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Content Management System
What is a Content Management System (CMS)?
CMS became a buzz word in the web development industry because of its benefits.
CMS stands for Content Management System. It is a term and has not been endorsed with a solid definition. A CMS can have multiple meanings depending on the scenarios and the person's or project objectives.
To add to the confusion, an organization named AIIM (Association for Information and Image Management) claimed the acronym ECM (Enterprise Content Management) and WCM (Web Content Management) as their creation and came up with their own definition that suites their organization's services. AIIM changed their definition of ECM a few times and submitted their definitions to Wikipedia, which is now published.
At the time of this writing, for most scenarios, when someone in the web development industry is talking about CMS (Content Management System), or ECMS (Enterprise Content Management System), he / she is more likely referring to either the first or second definition below.
Content Management System (CMS) common definition #1
The definition of a CMS is an application (more likely web-based), that provides capabilities for multiple users with different permission levels to manage (all or a section of) content, data or information of a website project, or internet / intranet application.
Managing content refers to creating, editing, archiving, publishing, collaborating on, reporting, distributing website content, data and information.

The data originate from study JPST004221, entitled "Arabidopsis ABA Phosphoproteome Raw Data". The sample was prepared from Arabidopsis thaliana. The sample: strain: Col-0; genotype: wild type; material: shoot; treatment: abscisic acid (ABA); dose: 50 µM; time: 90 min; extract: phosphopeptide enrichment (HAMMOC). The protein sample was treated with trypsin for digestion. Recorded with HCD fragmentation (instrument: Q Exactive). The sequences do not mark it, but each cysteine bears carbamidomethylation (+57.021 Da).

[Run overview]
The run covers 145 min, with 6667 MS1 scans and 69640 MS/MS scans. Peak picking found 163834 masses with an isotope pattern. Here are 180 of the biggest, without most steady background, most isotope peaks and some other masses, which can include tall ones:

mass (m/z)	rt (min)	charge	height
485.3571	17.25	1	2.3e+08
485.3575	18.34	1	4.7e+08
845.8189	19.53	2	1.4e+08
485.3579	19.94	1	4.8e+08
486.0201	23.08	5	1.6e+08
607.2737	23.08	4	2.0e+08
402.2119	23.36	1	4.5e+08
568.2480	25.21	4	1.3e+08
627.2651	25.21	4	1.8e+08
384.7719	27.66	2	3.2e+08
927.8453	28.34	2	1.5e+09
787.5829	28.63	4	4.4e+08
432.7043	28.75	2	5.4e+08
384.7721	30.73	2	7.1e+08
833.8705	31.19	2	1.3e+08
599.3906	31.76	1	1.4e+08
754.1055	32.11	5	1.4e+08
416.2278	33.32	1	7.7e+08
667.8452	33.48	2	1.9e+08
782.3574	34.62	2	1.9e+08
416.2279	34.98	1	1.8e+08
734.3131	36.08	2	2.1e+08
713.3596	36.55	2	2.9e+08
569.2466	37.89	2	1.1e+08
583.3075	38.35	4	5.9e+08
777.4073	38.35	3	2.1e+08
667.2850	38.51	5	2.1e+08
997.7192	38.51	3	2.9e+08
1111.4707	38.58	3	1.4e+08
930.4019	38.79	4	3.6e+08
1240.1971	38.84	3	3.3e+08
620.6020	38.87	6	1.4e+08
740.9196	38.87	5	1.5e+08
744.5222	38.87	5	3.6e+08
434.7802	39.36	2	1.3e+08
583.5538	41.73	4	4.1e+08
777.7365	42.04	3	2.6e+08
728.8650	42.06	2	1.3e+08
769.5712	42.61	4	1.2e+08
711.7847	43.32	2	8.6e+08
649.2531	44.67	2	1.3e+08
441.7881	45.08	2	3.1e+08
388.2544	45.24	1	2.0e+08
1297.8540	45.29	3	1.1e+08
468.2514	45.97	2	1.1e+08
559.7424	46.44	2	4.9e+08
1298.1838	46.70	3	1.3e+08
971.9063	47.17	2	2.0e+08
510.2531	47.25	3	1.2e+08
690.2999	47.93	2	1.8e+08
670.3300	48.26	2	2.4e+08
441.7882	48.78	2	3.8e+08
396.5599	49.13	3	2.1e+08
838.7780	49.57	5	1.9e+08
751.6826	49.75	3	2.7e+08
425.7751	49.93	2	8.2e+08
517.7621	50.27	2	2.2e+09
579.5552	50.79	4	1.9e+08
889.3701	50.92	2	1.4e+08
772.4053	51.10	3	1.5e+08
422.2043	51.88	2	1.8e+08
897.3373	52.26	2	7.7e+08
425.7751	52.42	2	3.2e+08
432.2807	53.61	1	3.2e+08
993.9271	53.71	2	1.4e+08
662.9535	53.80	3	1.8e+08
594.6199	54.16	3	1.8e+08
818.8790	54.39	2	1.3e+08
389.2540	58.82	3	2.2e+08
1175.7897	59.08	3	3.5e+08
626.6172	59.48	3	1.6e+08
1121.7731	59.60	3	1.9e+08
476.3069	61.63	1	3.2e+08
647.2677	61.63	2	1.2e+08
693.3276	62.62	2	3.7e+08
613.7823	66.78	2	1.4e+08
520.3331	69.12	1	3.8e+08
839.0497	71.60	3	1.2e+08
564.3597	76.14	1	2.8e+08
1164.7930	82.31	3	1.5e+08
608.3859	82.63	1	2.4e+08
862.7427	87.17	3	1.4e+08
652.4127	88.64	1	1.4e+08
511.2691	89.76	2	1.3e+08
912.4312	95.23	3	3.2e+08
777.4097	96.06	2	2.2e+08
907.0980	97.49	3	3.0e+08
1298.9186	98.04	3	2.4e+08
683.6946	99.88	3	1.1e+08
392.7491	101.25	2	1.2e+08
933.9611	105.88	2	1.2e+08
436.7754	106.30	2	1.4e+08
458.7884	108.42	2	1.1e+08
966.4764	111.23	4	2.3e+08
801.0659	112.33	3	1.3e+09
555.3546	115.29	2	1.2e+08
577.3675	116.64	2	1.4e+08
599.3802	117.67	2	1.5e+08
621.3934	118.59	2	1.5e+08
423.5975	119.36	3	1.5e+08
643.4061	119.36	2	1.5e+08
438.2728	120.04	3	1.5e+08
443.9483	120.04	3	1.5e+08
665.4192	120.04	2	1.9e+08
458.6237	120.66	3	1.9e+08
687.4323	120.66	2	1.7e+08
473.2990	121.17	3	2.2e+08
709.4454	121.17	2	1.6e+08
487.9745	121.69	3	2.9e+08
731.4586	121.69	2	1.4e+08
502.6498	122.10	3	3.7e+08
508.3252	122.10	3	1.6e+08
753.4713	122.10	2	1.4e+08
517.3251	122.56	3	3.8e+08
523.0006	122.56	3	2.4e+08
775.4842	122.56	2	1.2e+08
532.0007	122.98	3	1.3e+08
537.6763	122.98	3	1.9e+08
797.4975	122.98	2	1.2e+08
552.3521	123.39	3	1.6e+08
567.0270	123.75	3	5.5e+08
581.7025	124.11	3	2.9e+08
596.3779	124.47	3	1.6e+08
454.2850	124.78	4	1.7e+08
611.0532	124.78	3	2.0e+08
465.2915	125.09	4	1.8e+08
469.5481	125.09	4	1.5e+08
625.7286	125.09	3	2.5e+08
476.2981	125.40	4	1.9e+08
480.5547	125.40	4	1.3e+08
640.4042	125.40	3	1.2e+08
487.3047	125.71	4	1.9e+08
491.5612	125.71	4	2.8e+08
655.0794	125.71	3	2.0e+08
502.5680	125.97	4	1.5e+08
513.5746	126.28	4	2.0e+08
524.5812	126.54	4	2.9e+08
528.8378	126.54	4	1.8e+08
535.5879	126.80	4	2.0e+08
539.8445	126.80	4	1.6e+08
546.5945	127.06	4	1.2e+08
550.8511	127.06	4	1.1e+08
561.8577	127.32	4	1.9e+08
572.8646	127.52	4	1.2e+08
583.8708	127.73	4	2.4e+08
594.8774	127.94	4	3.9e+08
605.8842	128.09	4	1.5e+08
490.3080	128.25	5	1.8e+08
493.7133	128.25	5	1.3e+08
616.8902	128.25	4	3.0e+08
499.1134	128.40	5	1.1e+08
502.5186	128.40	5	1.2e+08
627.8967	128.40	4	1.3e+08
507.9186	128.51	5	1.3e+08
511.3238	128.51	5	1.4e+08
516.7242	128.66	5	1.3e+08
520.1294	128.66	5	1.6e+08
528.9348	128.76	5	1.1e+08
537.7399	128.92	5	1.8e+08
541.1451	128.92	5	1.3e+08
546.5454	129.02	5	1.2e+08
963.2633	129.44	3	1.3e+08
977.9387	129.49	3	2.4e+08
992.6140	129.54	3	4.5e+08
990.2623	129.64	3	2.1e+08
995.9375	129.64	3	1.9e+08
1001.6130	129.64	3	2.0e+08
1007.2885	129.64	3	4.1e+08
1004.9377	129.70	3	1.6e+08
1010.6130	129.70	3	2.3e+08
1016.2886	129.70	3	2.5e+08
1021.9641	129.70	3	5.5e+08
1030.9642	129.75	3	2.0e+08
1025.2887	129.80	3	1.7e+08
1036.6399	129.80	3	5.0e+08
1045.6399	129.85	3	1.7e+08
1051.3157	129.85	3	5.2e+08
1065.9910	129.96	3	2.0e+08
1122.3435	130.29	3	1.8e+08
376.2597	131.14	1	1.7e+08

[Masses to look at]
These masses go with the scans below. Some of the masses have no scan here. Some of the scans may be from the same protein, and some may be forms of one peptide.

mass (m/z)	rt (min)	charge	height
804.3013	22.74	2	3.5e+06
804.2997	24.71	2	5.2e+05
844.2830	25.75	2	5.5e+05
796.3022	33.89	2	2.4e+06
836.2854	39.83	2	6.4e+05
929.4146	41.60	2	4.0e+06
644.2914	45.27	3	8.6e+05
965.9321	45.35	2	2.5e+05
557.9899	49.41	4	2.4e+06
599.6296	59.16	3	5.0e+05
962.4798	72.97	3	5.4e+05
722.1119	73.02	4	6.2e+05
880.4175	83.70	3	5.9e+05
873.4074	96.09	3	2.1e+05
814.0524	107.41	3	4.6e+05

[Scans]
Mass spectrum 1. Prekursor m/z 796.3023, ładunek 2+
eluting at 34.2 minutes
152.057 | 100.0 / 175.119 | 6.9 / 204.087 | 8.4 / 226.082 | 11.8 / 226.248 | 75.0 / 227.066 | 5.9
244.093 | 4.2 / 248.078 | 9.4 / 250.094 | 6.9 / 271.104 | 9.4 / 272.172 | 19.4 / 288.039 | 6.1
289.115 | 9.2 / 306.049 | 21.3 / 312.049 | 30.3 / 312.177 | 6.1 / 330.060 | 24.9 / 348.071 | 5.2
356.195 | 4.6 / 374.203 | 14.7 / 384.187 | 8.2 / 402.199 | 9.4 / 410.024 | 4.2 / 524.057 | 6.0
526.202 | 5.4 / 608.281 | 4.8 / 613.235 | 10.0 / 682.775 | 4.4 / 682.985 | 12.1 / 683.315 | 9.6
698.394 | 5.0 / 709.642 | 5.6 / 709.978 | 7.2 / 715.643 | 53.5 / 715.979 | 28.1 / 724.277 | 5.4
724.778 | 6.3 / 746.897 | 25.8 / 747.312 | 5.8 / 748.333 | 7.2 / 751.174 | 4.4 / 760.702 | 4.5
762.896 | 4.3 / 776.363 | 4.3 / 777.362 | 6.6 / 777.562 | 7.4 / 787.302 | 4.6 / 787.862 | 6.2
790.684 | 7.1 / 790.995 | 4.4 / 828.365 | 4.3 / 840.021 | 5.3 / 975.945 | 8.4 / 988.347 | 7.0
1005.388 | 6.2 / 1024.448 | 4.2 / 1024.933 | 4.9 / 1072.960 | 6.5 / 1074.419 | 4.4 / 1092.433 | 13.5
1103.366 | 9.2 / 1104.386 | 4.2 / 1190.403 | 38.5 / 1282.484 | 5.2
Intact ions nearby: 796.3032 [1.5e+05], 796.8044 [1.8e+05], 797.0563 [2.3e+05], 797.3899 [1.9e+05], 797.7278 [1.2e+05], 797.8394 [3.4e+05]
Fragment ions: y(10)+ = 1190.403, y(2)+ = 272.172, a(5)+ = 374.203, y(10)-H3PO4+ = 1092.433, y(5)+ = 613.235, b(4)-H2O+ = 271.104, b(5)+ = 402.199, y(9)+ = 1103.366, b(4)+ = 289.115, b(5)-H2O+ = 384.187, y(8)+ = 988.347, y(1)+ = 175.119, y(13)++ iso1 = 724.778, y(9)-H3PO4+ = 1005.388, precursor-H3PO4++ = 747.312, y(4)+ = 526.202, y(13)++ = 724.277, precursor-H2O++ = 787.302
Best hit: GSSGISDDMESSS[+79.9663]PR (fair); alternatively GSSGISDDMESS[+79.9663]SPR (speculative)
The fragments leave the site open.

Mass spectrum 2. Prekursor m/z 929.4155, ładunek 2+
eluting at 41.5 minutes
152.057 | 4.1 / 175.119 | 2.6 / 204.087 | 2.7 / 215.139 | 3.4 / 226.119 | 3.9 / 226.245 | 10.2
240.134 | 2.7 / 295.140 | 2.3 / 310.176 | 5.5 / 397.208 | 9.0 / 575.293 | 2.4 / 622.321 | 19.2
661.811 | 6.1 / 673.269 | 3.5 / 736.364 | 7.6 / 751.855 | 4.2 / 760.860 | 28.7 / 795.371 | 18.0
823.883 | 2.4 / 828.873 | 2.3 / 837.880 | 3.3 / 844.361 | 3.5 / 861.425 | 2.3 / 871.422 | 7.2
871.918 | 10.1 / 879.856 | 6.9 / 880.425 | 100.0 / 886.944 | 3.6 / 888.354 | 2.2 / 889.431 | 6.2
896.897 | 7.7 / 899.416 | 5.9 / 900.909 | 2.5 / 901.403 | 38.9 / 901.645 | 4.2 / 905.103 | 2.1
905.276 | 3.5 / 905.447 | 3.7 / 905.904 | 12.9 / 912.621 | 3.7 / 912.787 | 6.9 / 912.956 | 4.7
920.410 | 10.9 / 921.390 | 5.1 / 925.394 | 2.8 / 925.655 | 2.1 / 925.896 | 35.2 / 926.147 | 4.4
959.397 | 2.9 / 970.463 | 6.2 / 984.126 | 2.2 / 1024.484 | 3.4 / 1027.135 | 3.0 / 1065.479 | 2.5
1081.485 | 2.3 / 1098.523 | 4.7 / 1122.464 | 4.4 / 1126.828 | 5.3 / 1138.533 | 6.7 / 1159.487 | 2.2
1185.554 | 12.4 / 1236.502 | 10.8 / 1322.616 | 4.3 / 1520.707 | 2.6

An example of a CMS application is a Web Application that provides the following administration, control panel or website management functionalities:
- Create, Edit, Publish, Archive web pages
- Create, Edit, Publish, Archive articles
- Create, Edit, Publish, Archive press releases
- Create, Edit, Publish, Archive blogs
- Add / Edit events into an Event Calendar
- Add / Edit Inventory (products), description, product specifications, prices, photos, etc.
- Enter, Edit, or View orders and print packing slips and invoices
- View reports and statistics site data
- Create and Edit system users which have different permission levels to different section(s) of the above administration
Content Management System definition #2
(This definition is similar to the definition of WCM (Web Content Management System) which is set forth by AIIM. )
In this definition, when someone refers to CMS, he / she is referring to a web application that provides capabilities for multiple users with different permission levels to manage web page (content) without the need to have HTML knowledge.
Below is an example of a simple CMS Application which provides web page editing capabilities:
Administration or Control Panel:
Create, Edit, Publish, Archive web pages
Create, Edit, Publish, Archive articles
Create, Edit, Publish, Archive press releases
Enterprise Content Management System (ECM / ECMS)
When someone refers to Enterprise Content Management System (ECM / ECMS), he / she may be talking about any of the following definitions: